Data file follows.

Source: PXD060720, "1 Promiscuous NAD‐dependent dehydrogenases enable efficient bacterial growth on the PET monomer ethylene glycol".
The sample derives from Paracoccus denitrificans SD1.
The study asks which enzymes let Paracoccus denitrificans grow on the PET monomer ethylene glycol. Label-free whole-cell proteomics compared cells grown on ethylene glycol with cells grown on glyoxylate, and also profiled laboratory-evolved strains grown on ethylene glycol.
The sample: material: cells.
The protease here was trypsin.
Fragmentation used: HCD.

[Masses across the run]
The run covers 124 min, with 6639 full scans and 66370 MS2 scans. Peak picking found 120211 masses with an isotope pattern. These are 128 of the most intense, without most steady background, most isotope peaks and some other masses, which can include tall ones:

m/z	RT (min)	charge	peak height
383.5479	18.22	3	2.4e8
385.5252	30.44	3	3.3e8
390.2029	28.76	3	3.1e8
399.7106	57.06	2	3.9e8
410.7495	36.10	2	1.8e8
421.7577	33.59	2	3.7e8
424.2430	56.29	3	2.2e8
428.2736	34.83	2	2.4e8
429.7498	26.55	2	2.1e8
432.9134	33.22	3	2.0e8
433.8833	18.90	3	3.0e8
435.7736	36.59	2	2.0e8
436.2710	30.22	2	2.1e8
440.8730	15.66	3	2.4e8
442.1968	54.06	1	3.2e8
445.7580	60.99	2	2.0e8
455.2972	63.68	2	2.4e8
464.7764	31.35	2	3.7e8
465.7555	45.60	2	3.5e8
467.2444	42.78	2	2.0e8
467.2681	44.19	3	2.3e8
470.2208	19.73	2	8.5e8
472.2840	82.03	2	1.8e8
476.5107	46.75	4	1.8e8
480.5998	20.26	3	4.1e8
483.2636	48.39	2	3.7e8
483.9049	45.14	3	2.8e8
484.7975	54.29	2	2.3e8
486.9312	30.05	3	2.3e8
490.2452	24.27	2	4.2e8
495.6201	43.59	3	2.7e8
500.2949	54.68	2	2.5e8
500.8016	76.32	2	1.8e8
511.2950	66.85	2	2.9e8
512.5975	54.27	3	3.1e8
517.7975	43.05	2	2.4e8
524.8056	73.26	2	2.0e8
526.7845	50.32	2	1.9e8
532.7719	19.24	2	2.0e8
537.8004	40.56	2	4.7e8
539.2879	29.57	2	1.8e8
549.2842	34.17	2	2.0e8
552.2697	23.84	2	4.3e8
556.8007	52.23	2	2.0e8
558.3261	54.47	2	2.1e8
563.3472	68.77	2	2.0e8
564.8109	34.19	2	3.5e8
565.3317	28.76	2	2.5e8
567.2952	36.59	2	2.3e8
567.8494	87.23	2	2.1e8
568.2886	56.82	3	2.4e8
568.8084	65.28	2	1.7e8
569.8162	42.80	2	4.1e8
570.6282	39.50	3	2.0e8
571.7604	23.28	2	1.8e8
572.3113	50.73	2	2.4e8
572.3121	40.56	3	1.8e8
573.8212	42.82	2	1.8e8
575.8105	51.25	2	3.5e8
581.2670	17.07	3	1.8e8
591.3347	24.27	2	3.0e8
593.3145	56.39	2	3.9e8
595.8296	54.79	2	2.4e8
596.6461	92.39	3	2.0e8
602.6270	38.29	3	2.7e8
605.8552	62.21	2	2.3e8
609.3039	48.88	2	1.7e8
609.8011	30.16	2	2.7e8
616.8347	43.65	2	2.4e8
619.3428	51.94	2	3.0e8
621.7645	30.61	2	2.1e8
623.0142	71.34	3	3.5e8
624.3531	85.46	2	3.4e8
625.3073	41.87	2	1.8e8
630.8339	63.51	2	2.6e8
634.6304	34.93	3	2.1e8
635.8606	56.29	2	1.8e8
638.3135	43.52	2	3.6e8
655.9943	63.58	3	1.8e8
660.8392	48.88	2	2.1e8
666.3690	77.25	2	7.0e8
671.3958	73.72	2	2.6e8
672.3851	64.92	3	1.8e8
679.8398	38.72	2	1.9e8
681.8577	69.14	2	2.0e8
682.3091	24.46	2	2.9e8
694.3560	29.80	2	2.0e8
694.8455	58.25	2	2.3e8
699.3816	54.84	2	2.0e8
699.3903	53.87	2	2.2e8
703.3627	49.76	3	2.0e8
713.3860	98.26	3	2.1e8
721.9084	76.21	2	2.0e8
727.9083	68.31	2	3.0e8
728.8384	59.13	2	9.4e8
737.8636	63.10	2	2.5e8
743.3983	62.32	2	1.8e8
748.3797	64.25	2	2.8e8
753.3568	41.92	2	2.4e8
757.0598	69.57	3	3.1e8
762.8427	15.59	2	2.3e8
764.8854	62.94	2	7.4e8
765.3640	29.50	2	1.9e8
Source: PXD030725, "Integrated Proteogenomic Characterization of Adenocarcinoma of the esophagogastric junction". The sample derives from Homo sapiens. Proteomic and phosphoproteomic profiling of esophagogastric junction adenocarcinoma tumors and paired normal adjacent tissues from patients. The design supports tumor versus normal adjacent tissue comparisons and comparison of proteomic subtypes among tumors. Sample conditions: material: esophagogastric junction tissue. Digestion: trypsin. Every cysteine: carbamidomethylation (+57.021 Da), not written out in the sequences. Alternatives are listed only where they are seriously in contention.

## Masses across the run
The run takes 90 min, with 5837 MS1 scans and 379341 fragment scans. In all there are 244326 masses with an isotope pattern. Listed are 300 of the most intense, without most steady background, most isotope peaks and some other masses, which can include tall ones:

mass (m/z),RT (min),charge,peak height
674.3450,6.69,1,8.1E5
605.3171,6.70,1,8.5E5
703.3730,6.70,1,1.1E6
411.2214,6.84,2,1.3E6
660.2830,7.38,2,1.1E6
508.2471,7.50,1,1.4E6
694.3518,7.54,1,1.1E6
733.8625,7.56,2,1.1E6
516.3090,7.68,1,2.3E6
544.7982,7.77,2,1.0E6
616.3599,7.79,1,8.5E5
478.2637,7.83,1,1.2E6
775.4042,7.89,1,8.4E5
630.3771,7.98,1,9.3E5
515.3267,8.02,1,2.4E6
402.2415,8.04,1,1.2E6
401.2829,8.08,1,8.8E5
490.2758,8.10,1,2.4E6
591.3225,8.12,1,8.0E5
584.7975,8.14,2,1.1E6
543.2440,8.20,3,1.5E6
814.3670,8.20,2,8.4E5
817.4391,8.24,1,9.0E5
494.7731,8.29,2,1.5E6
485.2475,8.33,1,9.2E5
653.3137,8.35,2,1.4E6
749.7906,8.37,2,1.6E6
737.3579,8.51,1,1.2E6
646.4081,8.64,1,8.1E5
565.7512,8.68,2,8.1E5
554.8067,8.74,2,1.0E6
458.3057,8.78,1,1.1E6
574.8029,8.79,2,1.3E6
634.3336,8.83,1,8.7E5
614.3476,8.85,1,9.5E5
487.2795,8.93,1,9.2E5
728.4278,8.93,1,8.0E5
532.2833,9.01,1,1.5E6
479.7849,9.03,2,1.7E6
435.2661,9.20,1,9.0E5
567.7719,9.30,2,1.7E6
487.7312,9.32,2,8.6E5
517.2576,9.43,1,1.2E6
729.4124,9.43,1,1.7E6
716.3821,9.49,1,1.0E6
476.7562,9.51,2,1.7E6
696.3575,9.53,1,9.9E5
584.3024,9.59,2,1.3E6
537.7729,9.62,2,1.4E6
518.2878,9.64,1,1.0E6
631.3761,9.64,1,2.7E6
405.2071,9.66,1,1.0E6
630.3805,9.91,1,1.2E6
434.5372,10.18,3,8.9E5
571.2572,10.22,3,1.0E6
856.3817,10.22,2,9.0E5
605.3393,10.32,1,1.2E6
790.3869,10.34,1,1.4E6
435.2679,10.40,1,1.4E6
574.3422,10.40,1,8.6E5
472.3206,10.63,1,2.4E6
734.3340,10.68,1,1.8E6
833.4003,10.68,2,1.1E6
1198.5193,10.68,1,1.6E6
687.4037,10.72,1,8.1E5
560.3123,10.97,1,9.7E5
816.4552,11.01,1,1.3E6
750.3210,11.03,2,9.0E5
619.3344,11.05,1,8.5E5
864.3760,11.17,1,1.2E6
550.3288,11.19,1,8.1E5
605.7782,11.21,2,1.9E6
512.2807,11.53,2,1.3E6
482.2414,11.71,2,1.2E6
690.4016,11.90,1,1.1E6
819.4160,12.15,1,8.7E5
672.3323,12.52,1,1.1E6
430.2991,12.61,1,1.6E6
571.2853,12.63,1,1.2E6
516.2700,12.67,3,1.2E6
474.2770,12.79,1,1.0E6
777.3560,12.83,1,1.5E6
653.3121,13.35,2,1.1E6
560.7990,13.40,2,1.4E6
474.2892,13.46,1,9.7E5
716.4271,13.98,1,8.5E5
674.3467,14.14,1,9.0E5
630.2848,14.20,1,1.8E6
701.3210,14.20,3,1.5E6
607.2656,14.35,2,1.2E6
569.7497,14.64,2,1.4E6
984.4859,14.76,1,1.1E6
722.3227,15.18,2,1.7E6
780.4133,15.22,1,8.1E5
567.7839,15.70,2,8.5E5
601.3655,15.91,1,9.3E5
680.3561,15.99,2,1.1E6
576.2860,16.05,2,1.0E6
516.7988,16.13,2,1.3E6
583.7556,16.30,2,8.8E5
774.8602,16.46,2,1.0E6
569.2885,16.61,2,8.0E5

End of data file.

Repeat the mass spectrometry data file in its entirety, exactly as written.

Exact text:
Source: PXD060720, "1 Promiscuous NAD‐dependent dehydrogenases enable efficient bacterial growth on the PET monomer ethylene glycol".
The sample derives from Paracoccus denitrificans SD1.
The study asks which enzymes let Paracoccus denitrificans grow on the PET monomer ethylene glycol. Label-free whole-cell proteomics compared cells grown on ethylene glycol with cells grown on glyoxylate, and also profiled laboratory-evolved strains grown on ethylene glycol.
The sample: material: cells.
The protease here was trypsin.
Fragmentation used: HCD.

[Masses across the run]
The run covers 124 min, with 6639 full scans and 66370 MS2 scans. Peak picking found 120211 masses with an isotope pattern. These are 128 of the most intense, without most steady background, most isotope peaks and some other masses, which can include tall ones:

m/z	RT (min)	charge	peak height
383.5479	18.22	3	2.4e8
385.5252	30.44	3	3.3e8
390.2029	28.76	3	3.1e8
399.7106	57.06	2	3.9e8
410.7495	36.10	2	1.8e8
421.7577	33.59	2	3.7e8
424.2430	56.29	3	2.2e8
428.2736	34.83	2	2.4e8
429.7498	26.55	2	2.1e8
432.9134	33.22	3	2.0e8
433.8833	18.90	3	3.0e8
435.7736	36.59	2	2.0e8
436.2710	30.22	2	2.1e8
440.8730	15.66	3	2.4e8
442.1968	54.06	1	3.2e8
445.7580	60.99	2	2.0e8
455.2972	63.68	2	2.4e8
464.7764	31.35	2	3.7e8
465.7555	45.60	2	3.5e8
467.2444	42.78	2	2.0e8
467.2681	44.19	3	2.3e8
470.2208	19.73	2	8.5e8
472.2840	82.03	2	1.8e8
476.5107	46.75	4	1.8e8
480.5998	20.26	3	4.1e8
483.2636	48.39	2	3.7e8
483.9049	45.14	3	2.8e8
484.7975	54.29	2	2.3e8
486.9312	30.05	3	2.3e8
490.2452	24.27	2	4.2e8
495.6201	43.59	3	2.7e8
500.2949	54.68	2	2.5e8
500.8016	76.32	2	1.8e8
511.2950	66.85	2	2.9e8
512.5975	54.27	3	3.1e8
517.7975	43.05	2	2.4e8
524.8056	73.26	2	2.0e8
526.7845	50.32	2	1.9e8
532.7719	19.24	2	2.0e8
537.8004	40.56	2	4.7e8
539.2879	29.57	2	1.8e8
549.2842	34.17	2	2.0e8
552.2697	23.84	2	4.3e8
556.8007	52.23	2	2.0e8
558.3261	54.47	2	2.1e8
563.3472	68.77	2	2.0e8
564.8109	34.19	2	3.5e8
565.3317	28.76	2	2.5e8
567.2952	36.59	2	2.3e8
567.8494	87.23	2	2.1e8
568.2886	56.82	3	2.4e8
568.8084	65.28	2	1.7e8
569.8162	42.80	2	4.1e8
570.6282	39.50	3	2.0e8
571.7604	23.28	2	1.8e8
572.3113	50.73	2	2.4e8
572.3121	40.56	3	1.8e8
573.8212	42.82	2	1.8e8
575.8105	51.25	2	3.5e8
581.2670	17.07	3	1.8e8
591.3347	24.27	2	3.0e8
593.3145	56.39	2	3.9e8
595.8296	54.79	2	2.4e8
596.6461	92.39	3	2.0e8
602.6270	38.29	3	2.7e8
605.8552	62.21	2	2.3e8
609.3039	48.88	2	1.7e8
609.8011	30.16	2	2.7e8
616.8347	43.65	2	2.4e8
619.3428	51.94	2	3.0e8
621.7645	30.61	2	2.1e8
623.0142	71.34	3	3.5e8
624.3531	85.46	2	3.4e8
625.3073	41.87	2	1.8e8
630.8339	63.51	2	2.6e8
634.6304	34.93	3	2.1e8
635.8606	56.29	2	1.8e8
638.3135	43.52	2	3.6e8
655.9943	63.58	3	1.8e8
660.8392	48.88	2	2.1e8
666.3690	77.25	2	7.0e8
671.3958	73.72	2	2.6e8
672.3851	64.92	3	1.8e8
679.8398	38.72	2	1.9e8
681.8577	69.14	2	2.0e8
682.3091	24.46	2	2.9e8
694.3560	29.80	2	2.0e8
694.8455	58.25	2	2.3e8
699.3816	54.84	2	2.0e8
699.3903	53.87	2	2.2e8
703.3627	49.76	3	2.0e8
713.3860	98.26	3	2.1e8
721.9084	76.21	2	2.0e8
727.9083	68.31	2	3.0e8
728.8384	59.13	2	9.4e8
737.8636	63.10	2	2.5e8
743.3983	62.32	2	1.8e8
748.3797	64.25	2	2.8e8
753.3568	41.92	2	2.4e8
757.0598	69.57	3	3.1e8
762.8427	15.59	2	2.3e8
764.8854	62.94	2	7.4e8
765.3640	29.50	2	1.9e8
Source: PXD030725, "Integrated Proteogenomic Characterization of Adenocarcinoma of the esophagogastric junction". The sample derives from Homo sapiens. Proteomic and phosphoproteomic profiling of esophagogastric junction adenocarcinoma tumors and paired normal adjacent tissues from patients. The design supports tumor versus normal adjacent tissue comparisons and comparison of proteomic subtypes among tumors. Sample conditions: material: esophagogastric junction tissue. Digestion: trypsin. Every cysteine: carbamidomethylation (+57.021 Da), not written out in the sequences. Alternatives are listed only where they are seriously in contention.

## Masses across the run
The run takes 90 min, with 5837 MS1 scans and 379341 fragment scans. In all there are 244326 masses with an isotope pattern. Listed are 300 of the most intense, without most steady background, most isotope peaks and some other masses, which can include tall ones:

mass (m/z),RT (min),charge,peak height
674.3450,6.69,1,8.1E5
605.3171,6.70,1,8.5E5
703.3730,6.70,1,1.1E6
411.2214,6.84,2,1.3E6
660.2830,7.38,2,1.1E6
508.2471,7.50,1,1.4E6
694.3518,7.54,1,1.1E6
733.8625,7.56,2,1.1E6
516.3090,7.68,1,2.3E6
544.7982,7.77,2,1.0E6
616.3599,7.79,1,8.5E5
478.2637,7.83,1,1.2E6
775.4042,7.89,1,8.4E5
630.3771,7.98,1,9.3E5
515.3267,8.02,1,2.4E6
402.2415,8.04,1,1.2E6
401.2829,8.08,1,8.8E5
490.2758,8.10,1,2.4E6
591.3225,8.12,1,8.0E5
584.7975,8.14,2,1.1E6
543.2440,8.20,3,1.5E6
814.3670,8.20,2,8.4E5
817.4391,8.24,1,9.0E5
494.7731,8.29,2,1.5E6
485.2475,8.33,1,9.2E5
653.3137,8.35,2,1.4E6
749.7906,8.37,2,1.6E6
737.3579,8.51,1,1.2E6
646.4081,8.64,1,8.1E5
565.7512,8.68,2,8.1E5
554.8067,8.74,2,1.0E6
458.3057,8.78,1,1.1E6
574.8029,8.79,2,1.3E6
634.3336,8.83,1,8.7E5
614.3476,8.85,1,9.5E5
487.2795,8.93,1,9.2E5
728.4278,8.93,1,8.0E5
532.2833,9.01,1,1.5E6
479.7849,9.03,2,1.7E6
435.2661,9.20,1,9.0E5
567.7719,9.30,2,1.7E6
487.7312,9.32,2,8.6E5
517.2576,9.43,1,1.2E6
729.4124,9.43,1,1.7E6
716.3821,9.49,1,1.0E6
476.7562,9.51,2,1.7E6
696.3575,9.53,1,9.9E5
584.3024,9.59,2,1.3E6
537.7729,9.62,2,1.4E6
518.2878,9.64,1,1.0E6
631.3761,9.64,1,2.7E6
405.2071,9.66,1,1.0E6
630.3805,9.91,1,1.2E6
434.5372,10.18,3,8.9E5
571.2572,10.22,3,1.0E6
856.3817,10.22,2,9.0E5
605.3393,10.32,1,1.2E6
790.3869,10.34,1,1.4E6
435.2679,10.40,1,1.4E6
574.3422,10.40,1,8.6E5
472.3206,10.63,1,2.4E6
734.3340,10.68,1,1.8E6
833.4003,10.68,2,1.1E6
1198.5193,10.68,1,1.6E6
687.4037,10.72,1,8.1E5
560.3123,10.97,1,9.7E5
816.4552,11.01,1,1.3E6
750.3210,11.03,2,9.0E5
619.3344,11.05,1,8.5E5
864.3760,11.17,1,1.2E6
550.3288,11.19,1,8.1E5
605.7782,11.21,2,1.9E6
512.2807,11.53,2,1.3E6
482.2414,11.71,2,1.2E6
690.4016,11.90,1,1.1E6
819.4160,12.15,1,8.7E5
672.3323,12.52,1,1.1E6
430.2991,12.61,1,1.6E6
571.2853,12.63,1,1.2E6
516.2700,12.67,3,1.2E6
474.2770,12.79,1,1.0E6
777.3560,12.83,1,1.5E6
653.3121,13.35,2,1.1E6
560.7990,13.40,2,1.4E6
474.2892,13.46,1,9.7E5
716.4271,13.98,1,8.5E5
674.3467,14.14,1,9.0E5
630.2848,14.20,1,1.8E6
701.3210,14.20,3,1.5E6
607.2656,14.35,2,1.2E6
569.7497,14.64,2,1.4E6
984.4859,14.76,1,1.1E6
722.3227,15.18,2,1.7E6
780.4133,15.22,1,8.1E5
567.7839,15.70,2,8.5E5
601.3655,15.91,1,9.3E5
680.3561,15.99,2,1.1E6
576.2860,16.05,2,1.0E6
516.7988,16.13,2,1.3E6
583.7556,16.30,2,8.8E5
774.8602,16.46,2,1.0E6
569.2885,16.61,2,8.0E5